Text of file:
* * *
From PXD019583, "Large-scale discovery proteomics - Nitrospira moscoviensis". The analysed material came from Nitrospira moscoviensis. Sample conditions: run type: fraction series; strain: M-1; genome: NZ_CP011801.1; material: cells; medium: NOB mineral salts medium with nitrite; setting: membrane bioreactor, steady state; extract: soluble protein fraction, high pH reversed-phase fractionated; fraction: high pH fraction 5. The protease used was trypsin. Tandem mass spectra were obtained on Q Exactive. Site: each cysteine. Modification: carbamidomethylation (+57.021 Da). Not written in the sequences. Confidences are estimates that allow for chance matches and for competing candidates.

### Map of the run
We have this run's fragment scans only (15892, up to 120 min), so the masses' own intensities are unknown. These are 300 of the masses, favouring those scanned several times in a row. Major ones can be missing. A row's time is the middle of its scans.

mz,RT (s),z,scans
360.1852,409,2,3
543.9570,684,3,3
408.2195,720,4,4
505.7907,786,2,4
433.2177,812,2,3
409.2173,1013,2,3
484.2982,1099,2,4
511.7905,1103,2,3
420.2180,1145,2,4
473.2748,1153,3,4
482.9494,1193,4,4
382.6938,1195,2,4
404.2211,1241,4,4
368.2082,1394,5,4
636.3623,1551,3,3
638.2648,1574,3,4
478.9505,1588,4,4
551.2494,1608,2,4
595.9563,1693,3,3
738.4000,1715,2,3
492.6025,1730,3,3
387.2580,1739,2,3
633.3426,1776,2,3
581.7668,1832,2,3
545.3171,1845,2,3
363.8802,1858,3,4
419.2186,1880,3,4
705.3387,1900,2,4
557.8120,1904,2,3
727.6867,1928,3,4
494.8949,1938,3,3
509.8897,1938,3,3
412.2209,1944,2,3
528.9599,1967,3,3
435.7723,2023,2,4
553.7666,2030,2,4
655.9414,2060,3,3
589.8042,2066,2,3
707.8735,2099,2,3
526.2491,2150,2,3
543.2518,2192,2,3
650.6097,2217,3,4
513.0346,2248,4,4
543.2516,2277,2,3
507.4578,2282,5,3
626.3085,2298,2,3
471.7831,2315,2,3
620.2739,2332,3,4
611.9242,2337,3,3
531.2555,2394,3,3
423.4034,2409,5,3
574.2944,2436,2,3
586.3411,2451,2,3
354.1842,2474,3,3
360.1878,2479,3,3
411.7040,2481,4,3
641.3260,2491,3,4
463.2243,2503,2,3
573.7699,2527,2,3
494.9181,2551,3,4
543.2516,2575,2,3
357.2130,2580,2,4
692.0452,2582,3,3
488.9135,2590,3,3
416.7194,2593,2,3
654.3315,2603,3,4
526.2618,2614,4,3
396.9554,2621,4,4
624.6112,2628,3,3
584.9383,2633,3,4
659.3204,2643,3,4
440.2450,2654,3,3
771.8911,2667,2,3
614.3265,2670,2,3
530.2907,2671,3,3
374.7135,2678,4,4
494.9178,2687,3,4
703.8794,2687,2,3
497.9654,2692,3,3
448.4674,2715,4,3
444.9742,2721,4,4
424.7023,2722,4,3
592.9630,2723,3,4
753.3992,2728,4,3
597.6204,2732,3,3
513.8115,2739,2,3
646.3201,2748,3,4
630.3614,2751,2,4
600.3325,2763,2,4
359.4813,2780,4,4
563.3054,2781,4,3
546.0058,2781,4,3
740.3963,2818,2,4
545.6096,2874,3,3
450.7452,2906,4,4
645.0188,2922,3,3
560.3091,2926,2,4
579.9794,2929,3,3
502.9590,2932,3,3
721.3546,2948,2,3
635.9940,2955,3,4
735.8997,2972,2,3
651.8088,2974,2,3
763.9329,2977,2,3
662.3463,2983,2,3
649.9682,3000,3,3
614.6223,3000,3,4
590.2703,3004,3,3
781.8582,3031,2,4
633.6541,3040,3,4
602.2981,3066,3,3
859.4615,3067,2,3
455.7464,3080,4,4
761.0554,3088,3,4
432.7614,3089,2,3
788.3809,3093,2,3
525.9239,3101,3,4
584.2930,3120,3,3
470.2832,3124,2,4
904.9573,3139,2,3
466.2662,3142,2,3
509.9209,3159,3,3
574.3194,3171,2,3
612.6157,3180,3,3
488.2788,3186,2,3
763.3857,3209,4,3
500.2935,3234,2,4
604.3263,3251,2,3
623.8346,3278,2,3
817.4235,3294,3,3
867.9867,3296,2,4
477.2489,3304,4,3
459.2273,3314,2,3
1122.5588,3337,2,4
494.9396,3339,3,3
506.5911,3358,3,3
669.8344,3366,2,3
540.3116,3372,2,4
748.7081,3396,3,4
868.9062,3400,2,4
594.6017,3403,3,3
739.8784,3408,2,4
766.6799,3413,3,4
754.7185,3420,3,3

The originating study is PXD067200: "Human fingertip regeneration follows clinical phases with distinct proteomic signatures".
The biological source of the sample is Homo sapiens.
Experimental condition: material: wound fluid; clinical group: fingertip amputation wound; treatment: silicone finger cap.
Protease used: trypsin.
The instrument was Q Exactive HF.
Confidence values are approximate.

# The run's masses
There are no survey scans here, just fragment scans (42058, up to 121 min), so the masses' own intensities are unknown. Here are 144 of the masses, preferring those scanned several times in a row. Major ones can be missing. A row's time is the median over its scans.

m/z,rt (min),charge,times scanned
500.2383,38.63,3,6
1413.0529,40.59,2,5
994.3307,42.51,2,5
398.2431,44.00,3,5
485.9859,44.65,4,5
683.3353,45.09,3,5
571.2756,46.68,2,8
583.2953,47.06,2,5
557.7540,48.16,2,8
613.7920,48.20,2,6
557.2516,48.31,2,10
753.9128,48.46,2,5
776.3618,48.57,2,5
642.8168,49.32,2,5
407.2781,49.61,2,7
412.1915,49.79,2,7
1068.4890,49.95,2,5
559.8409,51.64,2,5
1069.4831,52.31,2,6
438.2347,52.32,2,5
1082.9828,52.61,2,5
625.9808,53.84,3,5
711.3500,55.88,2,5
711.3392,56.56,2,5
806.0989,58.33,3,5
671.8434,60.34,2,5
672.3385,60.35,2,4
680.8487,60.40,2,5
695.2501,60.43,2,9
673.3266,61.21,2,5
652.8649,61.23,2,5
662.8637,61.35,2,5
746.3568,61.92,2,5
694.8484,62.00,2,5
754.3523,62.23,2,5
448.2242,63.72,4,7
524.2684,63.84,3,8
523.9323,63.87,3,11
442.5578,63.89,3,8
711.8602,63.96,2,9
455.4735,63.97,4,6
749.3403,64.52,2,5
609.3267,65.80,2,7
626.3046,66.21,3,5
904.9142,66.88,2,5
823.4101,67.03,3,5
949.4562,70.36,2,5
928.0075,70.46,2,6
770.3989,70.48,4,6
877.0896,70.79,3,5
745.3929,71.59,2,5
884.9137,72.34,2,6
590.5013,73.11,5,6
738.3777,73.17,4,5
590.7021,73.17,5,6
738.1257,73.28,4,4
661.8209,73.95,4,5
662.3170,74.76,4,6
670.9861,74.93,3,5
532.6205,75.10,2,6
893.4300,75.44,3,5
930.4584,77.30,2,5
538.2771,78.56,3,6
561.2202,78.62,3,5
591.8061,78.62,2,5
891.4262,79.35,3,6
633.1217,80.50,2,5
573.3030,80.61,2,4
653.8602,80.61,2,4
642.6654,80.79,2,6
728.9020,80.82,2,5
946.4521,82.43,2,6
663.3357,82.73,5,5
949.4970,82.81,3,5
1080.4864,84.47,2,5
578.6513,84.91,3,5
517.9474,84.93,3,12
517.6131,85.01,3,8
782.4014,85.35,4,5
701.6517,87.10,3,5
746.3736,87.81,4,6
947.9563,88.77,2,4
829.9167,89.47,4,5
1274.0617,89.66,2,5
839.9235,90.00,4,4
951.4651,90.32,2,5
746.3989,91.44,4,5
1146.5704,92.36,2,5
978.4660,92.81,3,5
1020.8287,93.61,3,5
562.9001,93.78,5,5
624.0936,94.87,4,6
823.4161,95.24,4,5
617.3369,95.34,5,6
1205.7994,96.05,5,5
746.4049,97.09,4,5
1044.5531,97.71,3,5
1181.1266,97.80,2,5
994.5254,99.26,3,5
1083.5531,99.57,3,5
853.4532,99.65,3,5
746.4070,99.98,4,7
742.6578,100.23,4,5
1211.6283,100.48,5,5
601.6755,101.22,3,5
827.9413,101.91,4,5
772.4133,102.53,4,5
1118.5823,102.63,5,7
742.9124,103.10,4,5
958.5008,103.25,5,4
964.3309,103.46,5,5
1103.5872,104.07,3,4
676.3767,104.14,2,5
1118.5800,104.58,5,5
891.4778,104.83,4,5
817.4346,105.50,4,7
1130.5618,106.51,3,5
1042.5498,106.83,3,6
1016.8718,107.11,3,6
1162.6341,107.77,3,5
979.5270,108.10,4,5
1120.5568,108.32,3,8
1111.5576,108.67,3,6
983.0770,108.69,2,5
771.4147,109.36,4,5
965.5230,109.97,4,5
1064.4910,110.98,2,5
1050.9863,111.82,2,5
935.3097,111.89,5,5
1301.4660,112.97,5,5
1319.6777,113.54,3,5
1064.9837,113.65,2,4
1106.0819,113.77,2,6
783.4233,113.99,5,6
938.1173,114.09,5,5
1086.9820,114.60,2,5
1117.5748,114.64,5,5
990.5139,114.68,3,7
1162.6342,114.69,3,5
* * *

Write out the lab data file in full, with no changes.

From PXD019583, "Large-scale discovery proteomics - Nitrospira moscoviensis". The analysed material came from Nitrospira moscoviensis. Sample conditions: run type: fraction series; strain: M-1; genome: NZ_CP011801.1; material: cells; medium: NOB mineral salts medium with nitrite; setting: membrane bioreactor, steady state; extract: soluble protein fraction, high pH reversed-phase fractionated; fraction: high pH fraction 5. The protease used was trypsin. Tandem mass spectra were obtained on Q Exactive. Site: each cysteine. Modification: carbamidomethylation (+57.021 Da). Not written in the sequences. Confidences are estimates that allow for chance matches and for competing candidates.

### Map of the run
We have this run's fragment scans only (15892, up to 120 min), so the masses' own intensities are unknown. These are 300 of the masses, favouring those scanned several times in a row. Major ones can be missing. A row's time is the middle of its scans.

mz,RT (s),z,scans
360.1852,409,2,3
543.9570,684,3,3
408.2195,720,4,4
505.7907,786,2,4
433.2177,812,2,3
409.2173,1013,2,3
484.2982,1099,2,4
511.7905,1103,2,3
420.2180,1145,2,4
473.2748,1153,3,4
482.9494,1193,4,4
382.6938,1195,2,4
404.2211,1241,4,4
368.2082,1394,5,4
636.3623,1551,3,3
638.2648,1574,3,4
478.9505,1588,4,4
551.2494,1608,2,4
595.9563,1693,3,3
738.4000,1715,2,3
492.6025,1730,3,3
387.2580,1739,2,3
633.3426,1776,2,3
581.7668,1832,2,3
545.3171,1845,2,3
363.8802,1858,3,4
419.2186,1880,3,4
705.3387,1900,2,4
557.8120,1904,2,3
727.6867,1928,3,4
494.8949,1938,3,3
509.8897,1938,3,3
412.2209,1944,2,3
528.9599,1967,3,3
435.7723,2023,2,4
553.7666,2030,2,4
655.9414,2060,3,3
589.8042,2066,2,3
707.8735,2099,2,3
526.2491,2150,2,3
543.2518,2192,2,3
650.6097,2217,3,4
513.0346,2248,4,4
543.2516,2277,2,3
507.4578,2282,5,3
626.3085,2298,2,3
471.7831,2315,2,3
620.2739,2332,3,4
611.9242,2337,3,3
531.2555,2394,3,3
423.4034,2409,5,3
574.2944,2436,2,3
586.3411,2451,2,3
354.1842,2474,3,3
360.1878,2479,3,3
411.7040,2481,4,3
641.3260,2491,3,4
463.2243,2503,2,3
573.7699,2527,2,3
494.9181,2551,3,4
543.2516,2575,2,3
357.2130,2580,2,4
692.0452,2582,3,3
488.9135,2590,3,3
416.7194,2593,2,3
654.3315,2603,3,4
526.2618,2614,4,3
396.9554,2621,4,4
624.6112,2628,3,3
584.9383,2633,3,4
659.3204,2643,3,4
440.2450,2654,3,3
771.8911,2667,2,3
614.3265,2670,2,3
530.2907,2671,3,3
374.7135,2678,4,4
494.9178,2687,3,4
703.8794,2687,2,3
497.9654,2692,3,3
448.4674,2715,4,3
444.9742,2721,4,4
424.7023,2722,4,3
592.9630,2723,3,4
753.3992,2728,4,3
597.6204,2732,3,3
513.8115,2739,2,3
646.3201,2748,3,4
630.3614,2751,2,4
600.3325,2763,2,4
359.4813,2780,4,4
563.3054,2781,4,3
546.0058,2781,4,3
740.3963,2818,2,4
545.6096,2874,3,3
450.7452,2906,4,4
645.0188,2922,3,3
560.3091,2926,2,4
579.9794,2929,3,3
502.9590,2932,3,3
721.3546,2948,2,3
635.9940,2955,3,4
735.8997,2972,2,3
651.8088,2974,2,3
763.9329,2977,2,3
662.3463,2983,2,3
649.9682,3000,3,3
614.6223,3000,3,4
590.2703,3004,3,3
781.8582,3031,2,4
633.6541,3040,3,4
602.2981,3066,3,3
859.4615,3067,2,3
455.7464,3080,4,4
761.0554,3088,3,4
432.7614,3089,2,3
788.3809,3093,2,3
525.9239,3101,3,4
584.2930,3120,3,3
470.2832,3124,2,4
904.9573,3139,2,3
466.2662,3142,2,3
509.9209,3159,3,3
574.3194,3171,2,3
612.6157,3180,3,3
488.2788,3186,2,3
763.3857,3209,4,3
500.2935,3234,2,4
604.3263,3251,2,3
623.8346,3278,2,3
817.4235,3294,3,3
867.9867,3296,2,4
477.2489,3304,4,3
459.2273,3314,2,3
1122.5588,3337,2,4
494.9396,3339,3,3
506.5911,3358,3,3
669.8344,3366,2,3
540.3116,3372,2,4
748.7081,3396,3,4
868.9062,3400,2,4
594.6017,3403,3,3
739.8784,3408,2,4
766.6799,3413,3,4
754.7185,3420,3,3

The originating study is PXD067200: "Human fingertip regeneration follows clinical phases with distinct proteomic signatures".
The biological source of the sample is Homo sapiens.
Experimental condition: material: wound fluid; clinical group: fingertip amputation wound; treatment: silicone finger cap.
Protease used: trypsin.
The instrument was Q Exactive HF.
Confidence values are approximate.

# The run's masses
There are no survey scans here, just fragment scans (42058, up to 121 min), so the masses' own intensities are unknown. Here are 144 of the masses, preferring those scanned several times in a row. Major ones can be missing. A row's time is the median over its scans.

m/z,rt (min),charge,times scanned
500.2383,38.63,3,6
1413.0529,40.59,2,5
994.3307,42.51,2,5
398.2431,44.00,3,5
485.9859,44.65,4,5
683.3353,45.09,3,5
571.2756,46.68,2,8
583.2953,47.06,2,5
557.7540,48.16,2,8
613.7920,48.20,2,6
557.2516,48.31,2,10
753.9128,48.46,2,5
776.3618,48.57,2,5
642.8168,49.32,2,5
407.2781,49.61,2,7
412.1915,49.79,2,7
1068.4890,49.95,2,5
559.8409,51.64,2,5
1069.4831,52.31,2,6
438.2347,52.32,2,5
1082.9828,52.61,2,5
625.9808,53.84,3,5
711.3500,55.88,2,5
711.3392,56.56,2,5
806.0989,58.33,3,5
671.8434,60.34,2,5
672.3385,60.35,2,4
680.8487,60.40,2,5
695.2501,60.43,2,9
673.3266,61.21,2,5
652.8649,61.23,2,5
662.8637,61.35,2,5
746.3568,61.92,2,5
694.8484,62.00,2,5
754.3523,62.23,2,5
448.2242,63.72,4,7
524.2684,63.84,3,8
523.9323,63.87,3,11
442.5578,63.89,3,8
711.8602,63.96,2,9
455.4735,63.97,4,6
749.3403,64.52,2,5
609.3267,65.80,2,7
626.3046,66.21,3,5
904.9142,66.88,2,5
823.4101,67.03,3,5
949.4562,70.36,2,5
928.0075,70.46,2,6
770.3989,70.48,4,6
877.0896,70.79,3,5
745.3929,71.59,2,5
884.9137,72.34,2,6
590.5013,73.11,5,6
738.3777,73.17,4,5
590.7021,73.17,5,6
738.1257,73.28,4,4
661.8209,73.95,4,5
662.3170,74.76,4,6
670.9861,74.93,3,5
532.6205,75.10,2,6
893.4300,75.44,3,5
930.4584,77.30,2,5
538.2771,78.56,3,6
561.2202,78.62,3,5
591.8061,78.62,2,5
891.4262,79.35,3,6
633.1217,80.50,2,5
573.3030,80.61,2,4
653.8602,80.61,2,4
642.6654,80.79,2,6
728.9020,80.82,2,5
946.4521,82.43,2,6
663.3357,82.73,5,5
949.4970,82.81,3,5
1080.4864,84.47,2,5
578.6513,84.91,3,5
517.9474,84.93,3,12
517.6131,85.01,3,8
782.4014,85.35,4,5
701.6517,87.10,3,5
746.3736,87.81,4,6
947.9563,88.77,2,4
829.9167,89.47,4,5
1274.0617,89.66,2,5
839.9235,90.00,4,4
951.4651,90.32,2,5
746.3989,91.44,4,5
1146.5704,92.36,2,5
978.4660,92.81,3,5
1020.8287,93.61,3,5
562.9001,93.78,5,5
624.0936,94.87,4,6
823.4161,95.24,4,5
617.3369,95.34,5,6
1205.7994,96.05,5,5
746.4049,97.09,4,5
1044.5531,97.71,3,5
1181.1266,97.80,2,5
994.5254,99.26,3,5
1083.5531,99.57,3,5
853.4532,99.65,3,5
746.4070,99.98,4,7
742.6578,100.23,4,5
1211.6283,100.48,5,5
601.6755,101.22,3,5
827.9413,101.91,4,5
772.4133,102.53,4,5
1118.5823,102.63,5,7
742.9124,103.10,4,5
958.5008,103.25,5,4
964.3309,103.46,5,5
1103.5872,104.07,3,4
676.3767,104.14,2,5
1118.5800,104.58,5,5
891.4778,104.83,4,5
817.4346,105.50,4,7
1130.5618,106.51,3,5
1042.5498,106.83,3,6
1016.8718,107.11,3,6
1162.6341,107.77,3,5
979.5270,108.10,4,5
1120.5568,108.32,3,8
1111.5576,108.67,3,6
983.0770,108.69,2,5
771.4147,109.36,4,5
965.5230,109.97,4,5
1064.4910,110.98,2,5
1050.9863,111.82,2,5
935.3097,111.89,5,5
1301.4660,112.97,5,5
1319.6777,113.54,3,5
1064.9837,113.65,2,4
1106.0819,113.77,2,6
783.4233,113.99,5,6
938.1173,114.09,5,5
1086.9820,114.60,2,5
1117.5748,114.64,5,5
990.5139,114.68,3,7
1162.6342,114.69,3,5